You can’t spell superconference without “S-E-C.”
The Houston Chronicle spiced up this week’s conference media days with a report that Texas and Oklahoma have reached out to the Southeastern Conference about joining it.
The Longhorns and Sooners issued brief responses but no denials. SEC commissioner Greg Sankey did not comment on the speculation. Texas A&M athletic director Ross Bjork went on the defensive, and the idea still seems like a long shot given the ramifications for entities ranging from The Longhorn Network to the College Football Playoff.
Still, it’s realignment talk involving two of college football’s biggest brands, and we have been speculating on that for years. Why not fantasize for a few minutes?
What would an SEC superconference potentially look like? Who would be all for it? Who would fight it? Sporting News examines:
What might SEC realignment look like?
Let’s say Texas and Oklahoma join the conference. How would that change the divisions?
Here is a hypothetical guess based on geography:
- Ole Miss
- Mississippi State
- Texas A&M
Oklahoma, Texas, Arkansas and Texas A&M, four charter members of the defunct Southwest Conference, are together again. Missouri, formerly of the Big 12, is tossed back in with some old rivals. LSU adds the necessary SEC flavor along with Ole Miss and Mississippi State.
- South Carolina
Seven of the eight schools are charter members of the SEC, with South Carolina the most recent addition in 1991. This would be the most competitive division in college football, perhaps at any level. Alabama, Auburn, Georgia and Florida were in SN’s proposed Super League in the spring, and Tennessee just missed the cut.
Who would love it?
Oklahoma and Texas
Oklahoma has won the last four Big 12 championship games and still has not won a College Football Playoff game. The Sooners would get a chance to prove it every year against a conference it is 0-5 against in BCS championship games and CFP semifinals. Could Texas fold The Longhorn Network into the SEC Network? The Longhorns would also benefit from a spotlight that stretches past the Big 12. The recruiting benefits are obvious.
The idea of a superconference has been discussed for years, and the three biggest puzzle pieces have been Oklahoma, Texas and Notre Dame. If the SEC expands to 16 teams, then the scramble would be on for the Big Ten, ACC and Pac-12 to also move to 16 teams. At that point, there would be 64 teams in four conferences and a format that resembles the NCAA men’s basketball tournament before the playoff even starts. This would provide more traction for the idea of the Power 5 — or Super 4 — breaking away from the Group of 5.
Open-minded SEC fans
The geographical model is only one form of realignment. Would the SEC split into four pods of four teams instead? Which rivalries would be lost on an annual basis? Divisional realignment has been a topic of conversation in the SEC without Oklahoma and Texas joining the conference. Would SEC fans be open to those changes?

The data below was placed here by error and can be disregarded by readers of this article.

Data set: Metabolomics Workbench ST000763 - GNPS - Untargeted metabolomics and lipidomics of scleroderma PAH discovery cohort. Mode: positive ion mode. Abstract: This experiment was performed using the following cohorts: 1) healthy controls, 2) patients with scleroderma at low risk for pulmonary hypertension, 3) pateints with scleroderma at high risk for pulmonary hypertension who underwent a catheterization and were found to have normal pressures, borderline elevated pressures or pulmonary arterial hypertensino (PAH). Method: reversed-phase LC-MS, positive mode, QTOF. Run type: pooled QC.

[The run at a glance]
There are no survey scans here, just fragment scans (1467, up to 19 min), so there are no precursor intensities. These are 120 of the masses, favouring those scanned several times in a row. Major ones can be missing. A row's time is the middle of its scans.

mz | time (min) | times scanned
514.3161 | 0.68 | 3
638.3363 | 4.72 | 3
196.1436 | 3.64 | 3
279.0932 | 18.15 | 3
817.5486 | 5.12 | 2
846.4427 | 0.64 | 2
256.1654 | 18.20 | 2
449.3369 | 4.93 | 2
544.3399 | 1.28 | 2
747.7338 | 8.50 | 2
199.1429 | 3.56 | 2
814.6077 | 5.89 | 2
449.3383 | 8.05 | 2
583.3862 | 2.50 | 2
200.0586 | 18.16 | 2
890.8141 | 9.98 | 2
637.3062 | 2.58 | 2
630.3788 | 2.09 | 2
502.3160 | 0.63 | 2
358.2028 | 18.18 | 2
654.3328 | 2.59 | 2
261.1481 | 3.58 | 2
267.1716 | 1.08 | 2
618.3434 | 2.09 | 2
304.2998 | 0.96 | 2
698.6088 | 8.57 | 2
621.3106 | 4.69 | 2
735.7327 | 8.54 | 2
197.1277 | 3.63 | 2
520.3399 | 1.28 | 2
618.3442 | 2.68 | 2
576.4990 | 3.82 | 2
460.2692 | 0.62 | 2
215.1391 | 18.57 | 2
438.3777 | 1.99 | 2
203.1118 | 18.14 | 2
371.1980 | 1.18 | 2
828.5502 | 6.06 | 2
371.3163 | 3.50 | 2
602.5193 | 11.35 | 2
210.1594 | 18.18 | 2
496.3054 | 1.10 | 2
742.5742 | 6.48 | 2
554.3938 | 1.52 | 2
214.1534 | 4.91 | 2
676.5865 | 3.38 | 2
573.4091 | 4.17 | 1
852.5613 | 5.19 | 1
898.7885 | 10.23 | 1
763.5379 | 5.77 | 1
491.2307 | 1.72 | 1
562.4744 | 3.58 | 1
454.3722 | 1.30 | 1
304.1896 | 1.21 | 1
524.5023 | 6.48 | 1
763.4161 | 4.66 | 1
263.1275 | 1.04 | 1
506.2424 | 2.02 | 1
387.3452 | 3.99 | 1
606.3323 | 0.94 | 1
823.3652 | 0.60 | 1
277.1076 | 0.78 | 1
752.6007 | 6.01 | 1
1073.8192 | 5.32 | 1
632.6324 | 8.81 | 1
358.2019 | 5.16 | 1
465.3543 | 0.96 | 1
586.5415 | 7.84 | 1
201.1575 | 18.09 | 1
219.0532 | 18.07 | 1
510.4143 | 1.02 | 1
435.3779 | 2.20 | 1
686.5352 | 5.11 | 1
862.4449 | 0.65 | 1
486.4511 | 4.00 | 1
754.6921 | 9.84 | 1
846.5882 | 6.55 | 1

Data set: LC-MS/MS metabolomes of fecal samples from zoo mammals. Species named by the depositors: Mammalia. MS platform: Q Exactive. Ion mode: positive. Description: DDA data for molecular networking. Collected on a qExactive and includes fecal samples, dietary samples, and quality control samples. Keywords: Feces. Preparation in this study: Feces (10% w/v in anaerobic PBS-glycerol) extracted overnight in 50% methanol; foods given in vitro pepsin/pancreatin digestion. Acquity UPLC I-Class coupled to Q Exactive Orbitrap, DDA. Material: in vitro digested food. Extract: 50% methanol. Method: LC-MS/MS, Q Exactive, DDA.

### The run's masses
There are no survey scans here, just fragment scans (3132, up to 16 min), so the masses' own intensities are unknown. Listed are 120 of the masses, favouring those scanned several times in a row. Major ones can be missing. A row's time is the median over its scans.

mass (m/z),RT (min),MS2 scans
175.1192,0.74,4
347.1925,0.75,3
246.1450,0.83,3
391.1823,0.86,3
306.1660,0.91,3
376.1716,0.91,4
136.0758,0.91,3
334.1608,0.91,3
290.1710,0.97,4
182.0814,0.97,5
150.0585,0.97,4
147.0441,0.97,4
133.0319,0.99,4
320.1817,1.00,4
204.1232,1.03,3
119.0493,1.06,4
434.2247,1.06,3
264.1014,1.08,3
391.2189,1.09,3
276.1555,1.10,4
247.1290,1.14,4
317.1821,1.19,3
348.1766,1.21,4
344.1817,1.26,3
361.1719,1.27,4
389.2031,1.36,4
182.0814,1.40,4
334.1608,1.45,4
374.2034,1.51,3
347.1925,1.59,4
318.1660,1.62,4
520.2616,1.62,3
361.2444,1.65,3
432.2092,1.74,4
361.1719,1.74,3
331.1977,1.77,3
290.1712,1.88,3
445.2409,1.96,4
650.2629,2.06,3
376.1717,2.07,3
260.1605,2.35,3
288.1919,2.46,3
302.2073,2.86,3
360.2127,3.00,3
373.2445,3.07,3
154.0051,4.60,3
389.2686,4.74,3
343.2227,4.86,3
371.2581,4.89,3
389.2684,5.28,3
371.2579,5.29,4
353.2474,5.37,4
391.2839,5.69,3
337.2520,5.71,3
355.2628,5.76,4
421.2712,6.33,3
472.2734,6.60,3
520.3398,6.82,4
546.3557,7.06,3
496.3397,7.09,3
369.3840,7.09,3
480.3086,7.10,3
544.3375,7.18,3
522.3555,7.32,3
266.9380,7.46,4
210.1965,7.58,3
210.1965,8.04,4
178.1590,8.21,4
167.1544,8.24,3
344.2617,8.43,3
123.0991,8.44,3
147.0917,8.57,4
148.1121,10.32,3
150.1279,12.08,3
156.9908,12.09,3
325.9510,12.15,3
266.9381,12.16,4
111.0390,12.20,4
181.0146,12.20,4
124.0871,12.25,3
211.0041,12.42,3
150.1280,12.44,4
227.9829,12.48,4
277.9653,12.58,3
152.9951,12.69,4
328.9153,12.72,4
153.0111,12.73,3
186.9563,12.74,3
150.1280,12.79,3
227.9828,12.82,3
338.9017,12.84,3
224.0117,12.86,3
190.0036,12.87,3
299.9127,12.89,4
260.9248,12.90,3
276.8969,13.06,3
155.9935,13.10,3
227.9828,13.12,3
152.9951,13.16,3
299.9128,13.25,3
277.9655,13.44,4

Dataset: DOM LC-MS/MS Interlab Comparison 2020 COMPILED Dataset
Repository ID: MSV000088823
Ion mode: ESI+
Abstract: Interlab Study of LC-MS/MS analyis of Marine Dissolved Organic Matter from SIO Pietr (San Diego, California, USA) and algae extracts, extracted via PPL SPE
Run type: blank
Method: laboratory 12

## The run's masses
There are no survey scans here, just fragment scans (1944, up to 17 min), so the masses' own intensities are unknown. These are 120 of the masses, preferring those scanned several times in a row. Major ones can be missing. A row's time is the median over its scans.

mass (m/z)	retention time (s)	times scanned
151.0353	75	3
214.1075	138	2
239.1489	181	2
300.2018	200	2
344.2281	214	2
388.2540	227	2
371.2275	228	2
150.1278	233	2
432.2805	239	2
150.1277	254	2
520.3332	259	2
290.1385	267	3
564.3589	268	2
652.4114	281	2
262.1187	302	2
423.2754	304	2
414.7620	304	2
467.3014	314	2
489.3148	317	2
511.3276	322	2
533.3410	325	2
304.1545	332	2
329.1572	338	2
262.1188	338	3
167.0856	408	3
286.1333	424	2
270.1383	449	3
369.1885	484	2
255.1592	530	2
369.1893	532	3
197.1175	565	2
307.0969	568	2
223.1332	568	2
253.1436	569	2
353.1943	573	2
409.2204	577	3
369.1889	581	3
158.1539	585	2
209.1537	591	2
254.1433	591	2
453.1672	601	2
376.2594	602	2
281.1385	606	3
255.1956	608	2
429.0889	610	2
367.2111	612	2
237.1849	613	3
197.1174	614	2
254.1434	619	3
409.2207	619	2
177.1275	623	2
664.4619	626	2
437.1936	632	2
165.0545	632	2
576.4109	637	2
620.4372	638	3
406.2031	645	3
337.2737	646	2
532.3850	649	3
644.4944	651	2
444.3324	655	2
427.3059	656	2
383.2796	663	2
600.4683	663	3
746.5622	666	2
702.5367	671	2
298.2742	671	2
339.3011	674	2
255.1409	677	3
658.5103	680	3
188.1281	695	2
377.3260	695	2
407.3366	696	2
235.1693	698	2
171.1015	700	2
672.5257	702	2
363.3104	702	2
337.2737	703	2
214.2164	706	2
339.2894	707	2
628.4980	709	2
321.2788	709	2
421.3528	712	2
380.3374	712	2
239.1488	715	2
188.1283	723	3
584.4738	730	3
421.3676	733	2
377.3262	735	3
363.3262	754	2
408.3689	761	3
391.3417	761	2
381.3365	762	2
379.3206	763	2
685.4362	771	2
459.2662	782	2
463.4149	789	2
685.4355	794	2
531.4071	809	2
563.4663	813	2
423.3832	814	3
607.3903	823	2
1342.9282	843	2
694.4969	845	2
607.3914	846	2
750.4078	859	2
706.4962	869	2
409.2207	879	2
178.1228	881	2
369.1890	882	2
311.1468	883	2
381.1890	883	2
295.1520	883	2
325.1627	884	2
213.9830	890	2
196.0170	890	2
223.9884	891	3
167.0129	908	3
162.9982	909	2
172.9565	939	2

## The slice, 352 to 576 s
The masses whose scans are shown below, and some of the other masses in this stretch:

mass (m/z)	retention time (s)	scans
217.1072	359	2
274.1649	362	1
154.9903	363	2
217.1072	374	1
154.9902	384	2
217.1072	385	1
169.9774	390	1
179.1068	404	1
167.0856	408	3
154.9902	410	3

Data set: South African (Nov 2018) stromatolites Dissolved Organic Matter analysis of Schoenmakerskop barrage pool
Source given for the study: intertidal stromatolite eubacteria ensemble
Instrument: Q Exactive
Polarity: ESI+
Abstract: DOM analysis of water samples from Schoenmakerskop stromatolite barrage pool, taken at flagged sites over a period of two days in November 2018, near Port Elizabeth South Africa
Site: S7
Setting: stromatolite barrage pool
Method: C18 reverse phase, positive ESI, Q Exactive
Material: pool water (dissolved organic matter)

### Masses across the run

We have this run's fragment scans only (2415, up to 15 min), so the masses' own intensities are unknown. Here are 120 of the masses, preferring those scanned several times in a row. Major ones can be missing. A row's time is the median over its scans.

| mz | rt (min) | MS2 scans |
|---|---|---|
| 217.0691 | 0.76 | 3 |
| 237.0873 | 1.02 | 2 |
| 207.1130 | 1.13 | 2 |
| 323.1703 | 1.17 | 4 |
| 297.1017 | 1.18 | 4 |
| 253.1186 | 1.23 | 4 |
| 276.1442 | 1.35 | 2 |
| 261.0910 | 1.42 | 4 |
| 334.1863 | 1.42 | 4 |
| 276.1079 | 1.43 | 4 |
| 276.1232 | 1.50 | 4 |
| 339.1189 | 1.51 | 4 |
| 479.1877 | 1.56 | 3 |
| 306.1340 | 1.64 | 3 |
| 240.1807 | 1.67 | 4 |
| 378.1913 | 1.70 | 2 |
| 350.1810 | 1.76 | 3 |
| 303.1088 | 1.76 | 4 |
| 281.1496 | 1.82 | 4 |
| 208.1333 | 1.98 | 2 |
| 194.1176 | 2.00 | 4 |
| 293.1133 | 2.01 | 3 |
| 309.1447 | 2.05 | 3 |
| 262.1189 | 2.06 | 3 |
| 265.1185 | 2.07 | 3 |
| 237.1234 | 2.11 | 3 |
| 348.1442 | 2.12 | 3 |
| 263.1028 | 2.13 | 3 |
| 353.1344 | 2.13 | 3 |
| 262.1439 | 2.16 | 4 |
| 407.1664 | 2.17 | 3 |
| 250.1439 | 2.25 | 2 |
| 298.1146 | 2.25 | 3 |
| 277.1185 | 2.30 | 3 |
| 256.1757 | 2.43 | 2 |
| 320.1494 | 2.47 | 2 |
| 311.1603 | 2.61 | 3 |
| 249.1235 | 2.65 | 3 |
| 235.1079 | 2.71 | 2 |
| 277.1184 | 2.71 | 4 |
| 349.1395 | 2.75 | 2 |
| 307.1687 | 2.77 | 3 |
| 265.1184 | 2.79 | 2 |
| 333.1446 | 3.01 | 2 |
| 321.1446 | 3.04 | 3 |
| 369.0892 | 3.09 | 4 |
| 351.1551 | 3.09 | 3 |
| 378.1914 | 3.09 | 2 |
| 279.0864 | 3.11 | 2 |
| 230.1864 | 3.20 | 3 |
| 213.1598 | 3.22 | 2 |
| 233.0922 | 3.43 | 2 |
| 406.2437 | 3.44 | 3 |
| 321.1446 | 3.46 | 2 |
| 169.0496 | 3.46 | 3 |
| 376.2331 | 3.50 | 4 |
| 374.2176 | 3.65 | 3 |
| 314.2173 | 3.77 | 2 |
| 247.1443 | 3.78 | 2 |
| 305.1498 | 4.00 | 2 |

Who would hate it?
The Aggies relish being the lone SEC team in the state of Texas, and coach Jimbo Fisher has the program on the outskirts of the College Football Playoff discussion. Would the Aggies be agreeable to reuniting with the Sooners and Longhorns? “Be careful what you ask for when you join this league,” Fisher said Wednesday on “The Paul Finebaum Show.”
“Be careful what you ask for if you jump in this league…”
-Jimbo Fisher with some early reaction to reports that Texas & Oklahoma could be looking to join the SEC pic.twitter.com/5AWij40jO4
— Paul Finebaum (@finebaum) July 21, 2021
Texas A&M isn’t the only SEC school that used to play with Oklahoma and Texas that wouldn’t be in favor of the move.
I’m told Texas A&M and Missouri would be a hard no. Only 2 more needed to block an invitation to Texas, OU.
— Kirk Bohls (@kbohls) July 21, 2021
Everyone else in the Big 12
This would be catastrophic for the Big 12, and Oklahoma State is one of the schools that issued a strong statement about the Chronicle’s report. Per Associated Press college football writer Ralph Russo:
And what about the College Football Playoff? Conference commissioners just formulated the most inclusive playoff plan yet, one that made room for all the major conferences and the Group of 5. How would the super-conference push mesh with the 12-team playoff plan?
“We don’t need Texas and Oklahoma.” You can hear fans from each of the 14 SEC schools saying that in their own special way. The SEC remains the dominant conference in college football, one that generates the most revenue and has won 13 national championships since the Bowl Championship Series started. The regional pride is second to none. Would the schools be willing to bring in the Sooners, the Longhorns and all that brand power while making concessions to the traditional schedule? That is a stretch.